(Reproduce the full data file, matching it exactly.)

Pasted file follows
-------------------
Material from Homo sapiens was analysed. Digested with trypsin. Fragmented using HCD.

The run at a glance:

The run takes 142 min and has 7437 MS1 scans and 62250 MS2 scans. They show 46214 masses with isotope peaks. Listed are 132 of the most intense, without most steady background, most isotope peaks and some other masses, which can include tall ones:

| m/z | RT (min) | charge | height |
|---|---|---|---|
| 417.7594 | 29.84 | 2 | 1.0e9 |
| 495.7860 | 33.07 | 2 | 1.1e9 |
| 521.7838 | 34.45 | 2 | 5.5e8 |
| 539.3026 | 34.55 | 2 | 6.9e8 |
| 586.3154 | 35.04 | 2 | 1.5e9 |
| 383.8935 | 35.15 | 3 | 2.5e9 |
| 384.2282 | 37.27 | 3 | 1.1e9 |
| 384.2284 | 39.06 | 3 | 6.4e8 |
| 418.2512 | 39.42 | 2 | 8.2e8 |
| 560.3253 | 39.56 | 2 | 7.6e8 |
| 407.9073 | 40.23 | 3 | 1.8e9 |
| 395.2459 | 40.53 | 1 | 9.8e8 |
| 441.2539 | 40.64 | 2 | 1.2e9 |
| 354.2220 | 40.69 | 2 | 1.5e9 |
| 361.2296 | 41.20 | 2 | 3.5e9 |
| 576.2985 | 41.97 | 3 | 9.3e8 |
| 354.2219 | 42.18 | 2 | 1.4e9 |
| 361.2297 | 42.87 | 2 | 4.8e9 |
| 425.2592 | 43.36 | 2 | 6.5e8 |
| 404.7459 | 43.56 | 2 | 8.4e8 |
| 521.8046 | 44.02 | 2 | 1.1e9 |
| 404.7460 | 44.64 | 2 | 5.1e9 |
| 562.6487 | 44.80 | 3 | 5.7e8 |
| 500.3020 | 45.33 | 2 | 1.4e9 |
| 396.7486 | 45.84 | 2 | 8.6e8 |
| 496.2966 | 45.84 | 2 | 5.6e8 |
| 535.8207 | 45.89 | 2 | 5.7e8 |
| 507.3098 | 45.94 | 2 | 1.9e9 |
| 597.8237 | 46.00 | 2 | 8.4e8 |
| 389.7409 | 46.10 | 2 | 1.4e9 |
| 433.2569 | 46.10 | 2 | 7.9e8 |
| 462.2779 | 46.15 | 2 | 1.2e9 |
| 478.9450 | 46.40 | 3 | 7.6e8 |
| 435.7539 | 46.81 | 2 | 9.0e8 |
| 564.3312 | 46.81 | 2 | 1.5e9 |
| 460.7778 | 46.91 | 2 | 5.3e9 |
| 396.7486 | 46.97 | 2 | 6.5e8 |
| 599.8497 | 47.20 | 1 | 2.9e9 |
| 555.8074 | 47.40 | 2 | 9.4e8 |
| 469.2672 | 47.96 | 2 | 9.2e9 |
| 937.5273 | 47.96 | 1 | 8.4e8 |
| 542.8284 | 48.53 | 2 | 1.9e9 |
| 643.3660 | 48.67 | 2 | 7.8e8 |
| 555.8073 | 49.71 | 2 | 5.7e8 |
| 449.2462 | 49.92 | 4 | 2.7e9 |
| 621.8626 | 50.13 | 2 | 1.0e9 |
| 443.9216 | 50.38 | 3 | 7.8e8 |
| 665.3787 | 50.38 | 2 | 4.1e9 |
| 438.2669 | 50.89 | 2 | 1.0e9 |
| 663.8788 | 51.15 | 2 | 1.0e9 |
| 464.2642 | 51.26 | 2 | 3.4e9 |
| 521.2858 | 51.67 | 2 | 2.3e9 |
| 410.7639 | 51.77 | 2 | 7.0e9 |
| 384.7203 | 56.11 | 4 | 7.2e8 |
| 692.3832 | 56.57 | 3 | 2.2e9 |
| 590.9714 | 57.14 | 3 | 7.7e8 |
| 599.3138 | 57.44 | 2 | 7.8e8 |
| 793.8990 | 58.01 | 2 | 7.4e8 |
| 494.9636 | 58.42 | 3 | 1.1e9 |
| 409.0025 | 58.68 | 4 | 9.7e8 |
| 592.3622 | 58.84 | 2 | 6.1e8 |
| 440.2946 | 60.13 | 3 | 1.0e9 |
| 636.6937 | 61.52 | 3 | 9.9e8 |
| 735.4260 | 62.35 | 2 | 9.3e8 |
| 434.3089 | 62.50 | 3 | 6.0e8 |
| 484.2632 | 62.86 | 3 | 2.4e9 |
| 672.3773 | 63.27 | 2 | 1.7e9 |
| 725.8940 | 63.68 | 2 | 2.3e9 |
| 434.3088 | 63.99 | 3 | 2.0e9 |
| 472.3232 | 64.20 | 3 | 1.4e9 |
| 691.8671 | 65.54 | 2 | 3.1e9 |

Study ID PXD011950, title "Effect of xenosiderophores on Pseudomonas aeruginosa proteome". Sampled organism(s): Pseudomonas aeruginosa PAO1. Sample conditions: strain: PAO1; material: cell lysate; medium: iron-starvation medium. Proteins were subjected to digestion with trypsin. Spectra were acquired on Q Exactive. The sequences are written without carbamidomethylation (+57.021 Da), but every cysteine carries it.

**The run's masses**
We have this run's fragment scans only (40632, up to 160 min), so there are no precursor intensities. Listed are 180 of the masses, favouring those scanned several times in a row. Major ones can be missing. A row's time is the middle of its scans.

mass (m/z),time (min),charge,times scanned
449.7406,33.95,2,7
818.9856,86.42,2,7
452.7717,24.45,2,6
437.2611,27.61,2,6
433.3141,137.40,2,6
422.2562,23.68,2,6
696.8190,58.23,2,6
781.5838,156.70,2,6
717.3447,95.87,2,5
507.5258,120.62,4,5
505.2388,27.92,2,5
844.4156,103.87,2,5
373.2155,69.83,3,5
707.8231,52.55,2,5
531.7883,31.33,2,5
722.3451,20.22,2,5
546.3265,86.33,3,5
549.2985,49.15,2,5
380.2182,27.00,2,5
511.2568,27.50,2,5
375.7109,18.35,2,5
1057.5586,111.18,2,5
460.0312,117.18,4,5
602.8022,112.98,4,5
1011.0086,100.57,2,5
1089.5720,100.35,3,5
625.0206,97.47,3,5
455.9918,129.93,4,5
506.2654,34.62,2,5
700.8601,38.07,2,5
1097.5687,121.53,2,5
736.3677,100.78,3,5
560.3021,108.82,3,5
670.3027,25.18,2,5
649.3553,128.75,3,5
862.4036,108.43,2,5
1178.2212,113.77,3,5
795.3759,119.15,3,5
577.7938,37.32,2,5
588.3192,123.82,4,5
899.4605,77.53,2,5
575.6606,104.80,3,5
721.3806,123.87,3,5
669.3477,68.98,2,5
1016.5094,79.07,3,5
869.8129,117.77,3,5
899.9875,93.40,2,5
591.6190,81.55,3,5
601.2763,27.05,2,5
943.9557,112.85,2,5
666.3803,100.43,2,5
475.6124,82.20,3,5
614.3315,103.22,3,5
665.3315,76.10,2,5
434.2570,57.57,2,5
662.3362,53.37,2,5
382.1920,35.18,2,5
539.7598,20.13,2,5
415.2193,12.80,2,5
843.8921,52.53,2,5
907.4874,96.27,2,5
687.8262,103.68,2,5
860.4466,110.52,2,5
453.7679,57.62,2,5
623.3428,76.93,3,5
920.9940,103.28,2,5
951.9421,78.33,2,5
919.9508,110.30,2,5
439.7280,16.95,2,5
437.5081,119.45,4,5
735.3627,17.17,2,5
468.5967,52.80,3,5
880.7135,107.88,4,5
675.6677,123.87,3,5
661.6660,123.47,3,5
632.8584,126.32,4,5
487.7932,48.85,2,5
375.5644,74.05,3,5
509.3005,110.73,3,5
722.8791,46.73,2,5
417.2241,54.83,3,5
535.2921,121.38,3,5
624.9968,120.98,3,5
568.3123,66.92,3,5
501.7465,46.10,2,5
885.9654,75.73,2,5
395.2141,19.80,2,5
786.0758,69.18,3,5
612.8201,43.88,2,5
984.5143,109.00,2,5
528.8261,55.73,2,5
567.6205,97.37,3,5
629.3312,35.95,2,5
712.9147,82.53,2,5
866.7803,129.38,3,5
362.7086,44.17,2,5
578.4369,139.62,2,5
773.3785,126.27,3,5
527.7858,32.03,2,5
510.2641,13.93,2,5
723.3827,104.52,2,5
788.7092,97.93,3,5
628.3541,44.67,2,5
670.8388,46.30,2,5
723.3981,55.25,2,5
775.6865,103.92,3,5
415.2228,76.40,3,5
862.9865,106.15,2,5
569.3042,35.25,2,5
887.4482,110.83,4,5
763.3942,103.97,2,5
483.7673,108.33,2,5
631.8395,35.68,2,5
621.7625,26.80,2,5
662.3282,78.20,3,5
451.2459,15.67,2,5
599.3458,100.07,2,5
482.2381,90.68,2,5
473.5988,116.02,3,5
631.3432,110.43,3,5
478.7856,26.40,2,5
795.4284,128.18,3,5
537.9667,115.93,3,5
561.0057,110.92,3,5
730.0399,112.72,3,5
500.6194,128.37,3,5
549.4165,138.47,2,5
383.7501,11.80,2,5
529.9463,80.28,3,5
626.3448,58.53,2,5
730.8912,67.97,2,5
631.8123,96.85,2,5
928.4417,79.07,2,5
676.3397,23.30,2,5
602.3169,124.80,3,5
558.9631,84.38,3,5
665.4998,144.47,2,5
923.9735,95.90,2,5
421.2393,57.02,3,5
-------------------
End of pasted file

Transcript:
Material from Homo sapiens was analysed. Digested with trypsin. Fragmented using HCD.

The run at a glance:

The run takes 142 min and has 7437 MS1 scans and 62250 MS2 scans. They show 46214 masses with isotope peaks. Listed are 132 of the most intense, without most steady background, most isotope peaks and some other masses, which can include tall ones:

| m/z | RT (min) | charge | height |
|---|---|---|---|
| 417.7594 | 29.84 | 2 | 1.0e9 |
| 495.7860 | 33.07 | 2 | 1.1e9 |
| 521.7838 | 34.45 | 2 | 5.5e8 |
| 539.3026 | 34.55 | 2 | 6.9e8 |
| 586.3154 | 35.04 | 2 | 1.5e9 |
| 383.8935 | 35.15 | 3 | 2.5e9 |
| 384.2282 | 37.27 | 3 | 1.1e9 |
| 384.2284 | 39.06 | 3 | 6.4e8 |
| 418.2512 | 39.42 | 2 | 8.2e8 |
| 560.3253 | 39.56 | 2 | 7.6e8 |
| 407.9073 | 40.23 | 3 | 1.8e9 |
| 395.2459 | 40.53 | 1 | 9.8e8 |
| 441.2539 | 40.64 | 2 | 1.2e9 |
| 354.2220 | 40.69 | 2 | 1.5e9 |
| 361.2296 | 41.20 | 2 | 3.5e9 |
| 576.2985 | 41.97 | 3 | 9.3e8 |
| 354.2219 | 42.18 | 2 | 1.4e9 |
| 361.2297 | 42.87 | 2 | 4.8e9 |
| 425.2592 | 43.36 | 2 | 6.5e8 |
| 404.7459 | 43.56 | 2 | 8.4e8 |
| 521.8046 | 44.02 | 2 | 1.1e9 |
| 404.7460 | 44.64 | 2 | 5.1e9 |
| 562.6487 | 44.80 | 3 | 5.7e8 |
| 500.3020 | 45.33 | 2 | 1.4e9 |
| 396.7486 | 45.84 | 2 | 8.6e8 |
| 496.2966 | 45.84 | 2 | 5.6e8 |
| 535.8207 | 45.89 | 2 | 5.7e8 |
| 507.3098 | 45.94 | 2 | 1.9e9 |
| 597.8237 | 46.00 | 2 | 8.4e8 |
| 389.7409 | 46.10 | 2 | 1.4e9 |
| 433.2569 | 46.10 | 2 | 7.9e8 |
| 462.2779 | 46.15 | 2 | 1.2e9 |
| 478.9450 | 46.40 | 3 | 7.6e8 |
| 435.7539 | 46.81 | 2 | 9.0e8 |
| 564.3312 | 46.81 | 2 | 1.5e9 |
| 460.7778 | 46.91 | 2 | 5.3e9 |
| 396.7486 | 46.97 | 2 | 6.5e8 |
| 599.8497 | 47.20 | 1 | 2.9e9 |
| 555.8074 | 47.40 | 2 | 9.4e8 |
| 469.2672 | 47.96 | 2 | 9.2e9 |
| 937.5273 | 47.96 | 1 | 8.4e8 |
| 542.8284 | 48.53 | 2 | 1.9e9 |
| 643.3660 | 48.67 | 2 | 7.8e8 |
| 555.8073 | 49.71 | 2 | 5.7e8 |
| 449.2462 | 49.92 | 4 | 2.7e9 |
| 621.8626 | 50.13 | 2 | 1.0e9 |
| 443.9216 | 50.38 | 3 | 7.8e8 |
| 665.3787 | 50.38 | 2 | 4.1e9 |
| 438.2669 | 50.89 | 2 | 1.0e9 |
| 663.8788 | 51.15 | 2 | 1.0e9 |
| 464.2642 | 51.26 | 2 | 3.4e9 |
| 521.2858 | 51.67 | 2 | 2.3e9 |
| 410.7639 | 51.77 | 2 | 7.0e9 |
| 384.7203 | 56.11 | 4 | 7.2e8 |
| 692.3832 | 56.57 | 3 | 2.2e9 |
| 590.9714 | 57.14 | 3 | 7.7e8 |
| 599.3138 | 57.44 | 2 | 7.8e8 |
| 793.8990 | 58.01 | 2 | 7.4e8 |
| 494.9636 | 58.42 | 3 | 1.1e9 |
| 409.0025 | 58.68 | 4 | 9.7e8 |
| 592.3622 | 58.84 | 2 | 6.1e8 |
| 440.2946 | 60.13 | 3 | 1.0e9 |
| 636.6937 | 61.52 | 3 | 9.9e8 |
| 735.4260 | 62.35 | 2 | 9.3e8 |
| 434.3089 | 62.50 | 3 | 6.0e8 |
| 484.2632 | 62.86 | 3 | 2.4e9 |
| 672.3773 | 63.27 | 2 | 1.7e9 |
| 725.8940 | 63.68 | 2 | 2.3e9 |
| 434.3088 | 63.99 | 3 | 2.0e9 |
| 472.3232 | 64.20 | 3 | 1.4e9 |
| 691.8671 | 65.54 | 2 | 3.1e9 |

Study ID PXD011950, title "Effect of xenosiderophores on Pseudomonas aeruginosa proteome". Sampled organism(s): Pseudomonas aeruginosa PAO1. Sample conditions: strain: PAO1; material: cell lysate; medium: iron-starvation medium. Proteins were subjected to digestion with trypsin. Spectra were acquired on Q Exactive. The sequences are written without carbamidomethylation (+57.021 Da), but every cysteine carries it.

**The run's masses**
We have this run's fragment scans only (40632, up to 160 min), so there are no precursor intensities. Listed are 180 of the masses, favouring those scanned several times in a row. Major ones can be missing. A row's time is the middle of its scans.

mass (m/z),time (min),charge,times scanned
449.7406,33.95,2,7
818.9856,86.42,2,7
452.7717,24.45,2,6
437.2611,27.61,2,6
433.3141,137.40,2,6
422.2562,23.68,2,6
696.8190,58.23,2,6
781.5838,156.70,2,6
717.3447,95.87,2,5
507.5258,120.62,4,5
505.2388,27.92,2,5
844.4156,103.87,2,5
373.2155,69.83,3,5
707.8231,52.55,2,5
531.7883,31.33,2,5
722.3451,20.22,2,5
546.3265,86.33,3,5
549.2985,49.15,2,5
380.2182,27.00,2,5
511.2568,27.50,2,5
375.7109,18.35,2,5
1057.5586,111.18,2,5
460.0312,117.18,4,5
602.8022,112.98,4,5
1011.0086,100.57,2,5
1089.5720,100.35,3,5
625.0206,97.47,3,5
455.9918,129.93,4,5
506.2654,34.62,2,5
700.8601,38.07,2,5
1097.5687,121.53,2,5
736.3677,100.78,3,5
560.3021,108.82,3,5
670.3027,25.18,2,5
649.3553,128.75,3,5
862.4036,108.43,2,5
1178.2212,113.77,3,5
795.3759,119.15,3,5
577.7938,37.32,2,5
588.3192,123.82,4,5
899.4605,77.53,2,5
575.6606,104.80,3,5
721.3806,123.87,3,5
669.3477,68.98,2,5
1016.5094,79.07,3,5
869.8129,117.77,3,5
899.9875,93.40,2,5
591.6190,81.55,3,5
601.2763,27.05,2,5
943.9557,112.85,2,5
666.3803,100.43,2,5
475.6124,82.20,3,5
614.3315,103.22,3,5
665.3315,76.10,2,5
434.2570,57.57,2,5
662.3362,53.37,2,5
382.1920,35.18,2,5
539.7598,20.13,2,5
415.2193,12.80,2,5
843.8921,52.53,2,5
907.4874,96.27,2,5
687.8262,103.68,2,5
860.4466,110.52,2,5
453.7679,57.62,2,5
623.3428,76.93,3,5
920.9940,103.28,2,5
951.9421,78.33,2,5
919.9508,110.30,2,5
439.7280,16.95,2,5
437.5081,119.45,4,5
735.3627,17.17,2,5
468.5967,52.80,3,5
880.7135,107.88,4,5
675.6677,123.87,3,5
661.6660,123.47,3,5
632.8584,126.32,4,5
487.7932,48.85,2,5
375.5644,74.05,3,5
509.3005,110.73,3,5
722.8791,46.73,2,5
417.2241,54.83,3,5
535.2921,121.38,3,5
624.9968,120.98,3,5
568.3123,66.92,3,5
501.7465,46.10,2,5
885.9654,75.73,2,5
395.2141,19.80,2,5
786.0758,69.18,3,5
612.8201,43.88,2,5
984.5143,109.00,2,5
528.8261,55.73,2,5
567.6205,97.37,3,5
629.3312,35.95,2,5
712.9147,82.53,2,5
866.7803,129.38,3,5
362.7086,44.17,2,5
578.4369,139.62,2,5
773.3785,126.27,3,5
527.7858,32.03,2,5
510.2641,13.93,2,5
723.3827,104.52,2,5
788.7092,97.93,3,5
628.3541,44.67,2,5
670.8388,46.30,2,5
723.3981,55.25,2,5
775.6865,103.92,3,5
415.2228,76.40,3,5
862.9865,106.15,2,5
569.3042,35.25,2,5
887.4482,110.83,4,5
763.3942,103.97,2,5
483.7673,108.33,2,5
631.8395,35.68,2,5
621.7625,26.80,2,5
662.3282,78.20,3,5
451.2459,15.67,2,5
599.3458,100.07,2,5
482.2381,90.68,2,5
473.5988,116.02,3,5
631.3432,110.43,3,5
478.7856,26.40,2,5
795.4284,128.18,3,5
537.9667,115.93,3,5
561.0057,110.92,3,5
730.0399,112.72,3,5
500.6194,128.37,3,5
549.4165,138.47,2,5
383.7501,11.80,2,5
529.9463,80.28,3,5
626.3448,58.53,2,5
730.8912,67.97,2,5
631.8123,96.85,2,5
928.4417,79.07,2,5
676.3397,23.30,2,5
602.3169,124.80,3,5
558.9631,84.38,3,5
665.4998,144.47,2,5
923.9735,95.90,2,5
421.2393,57.02,3,5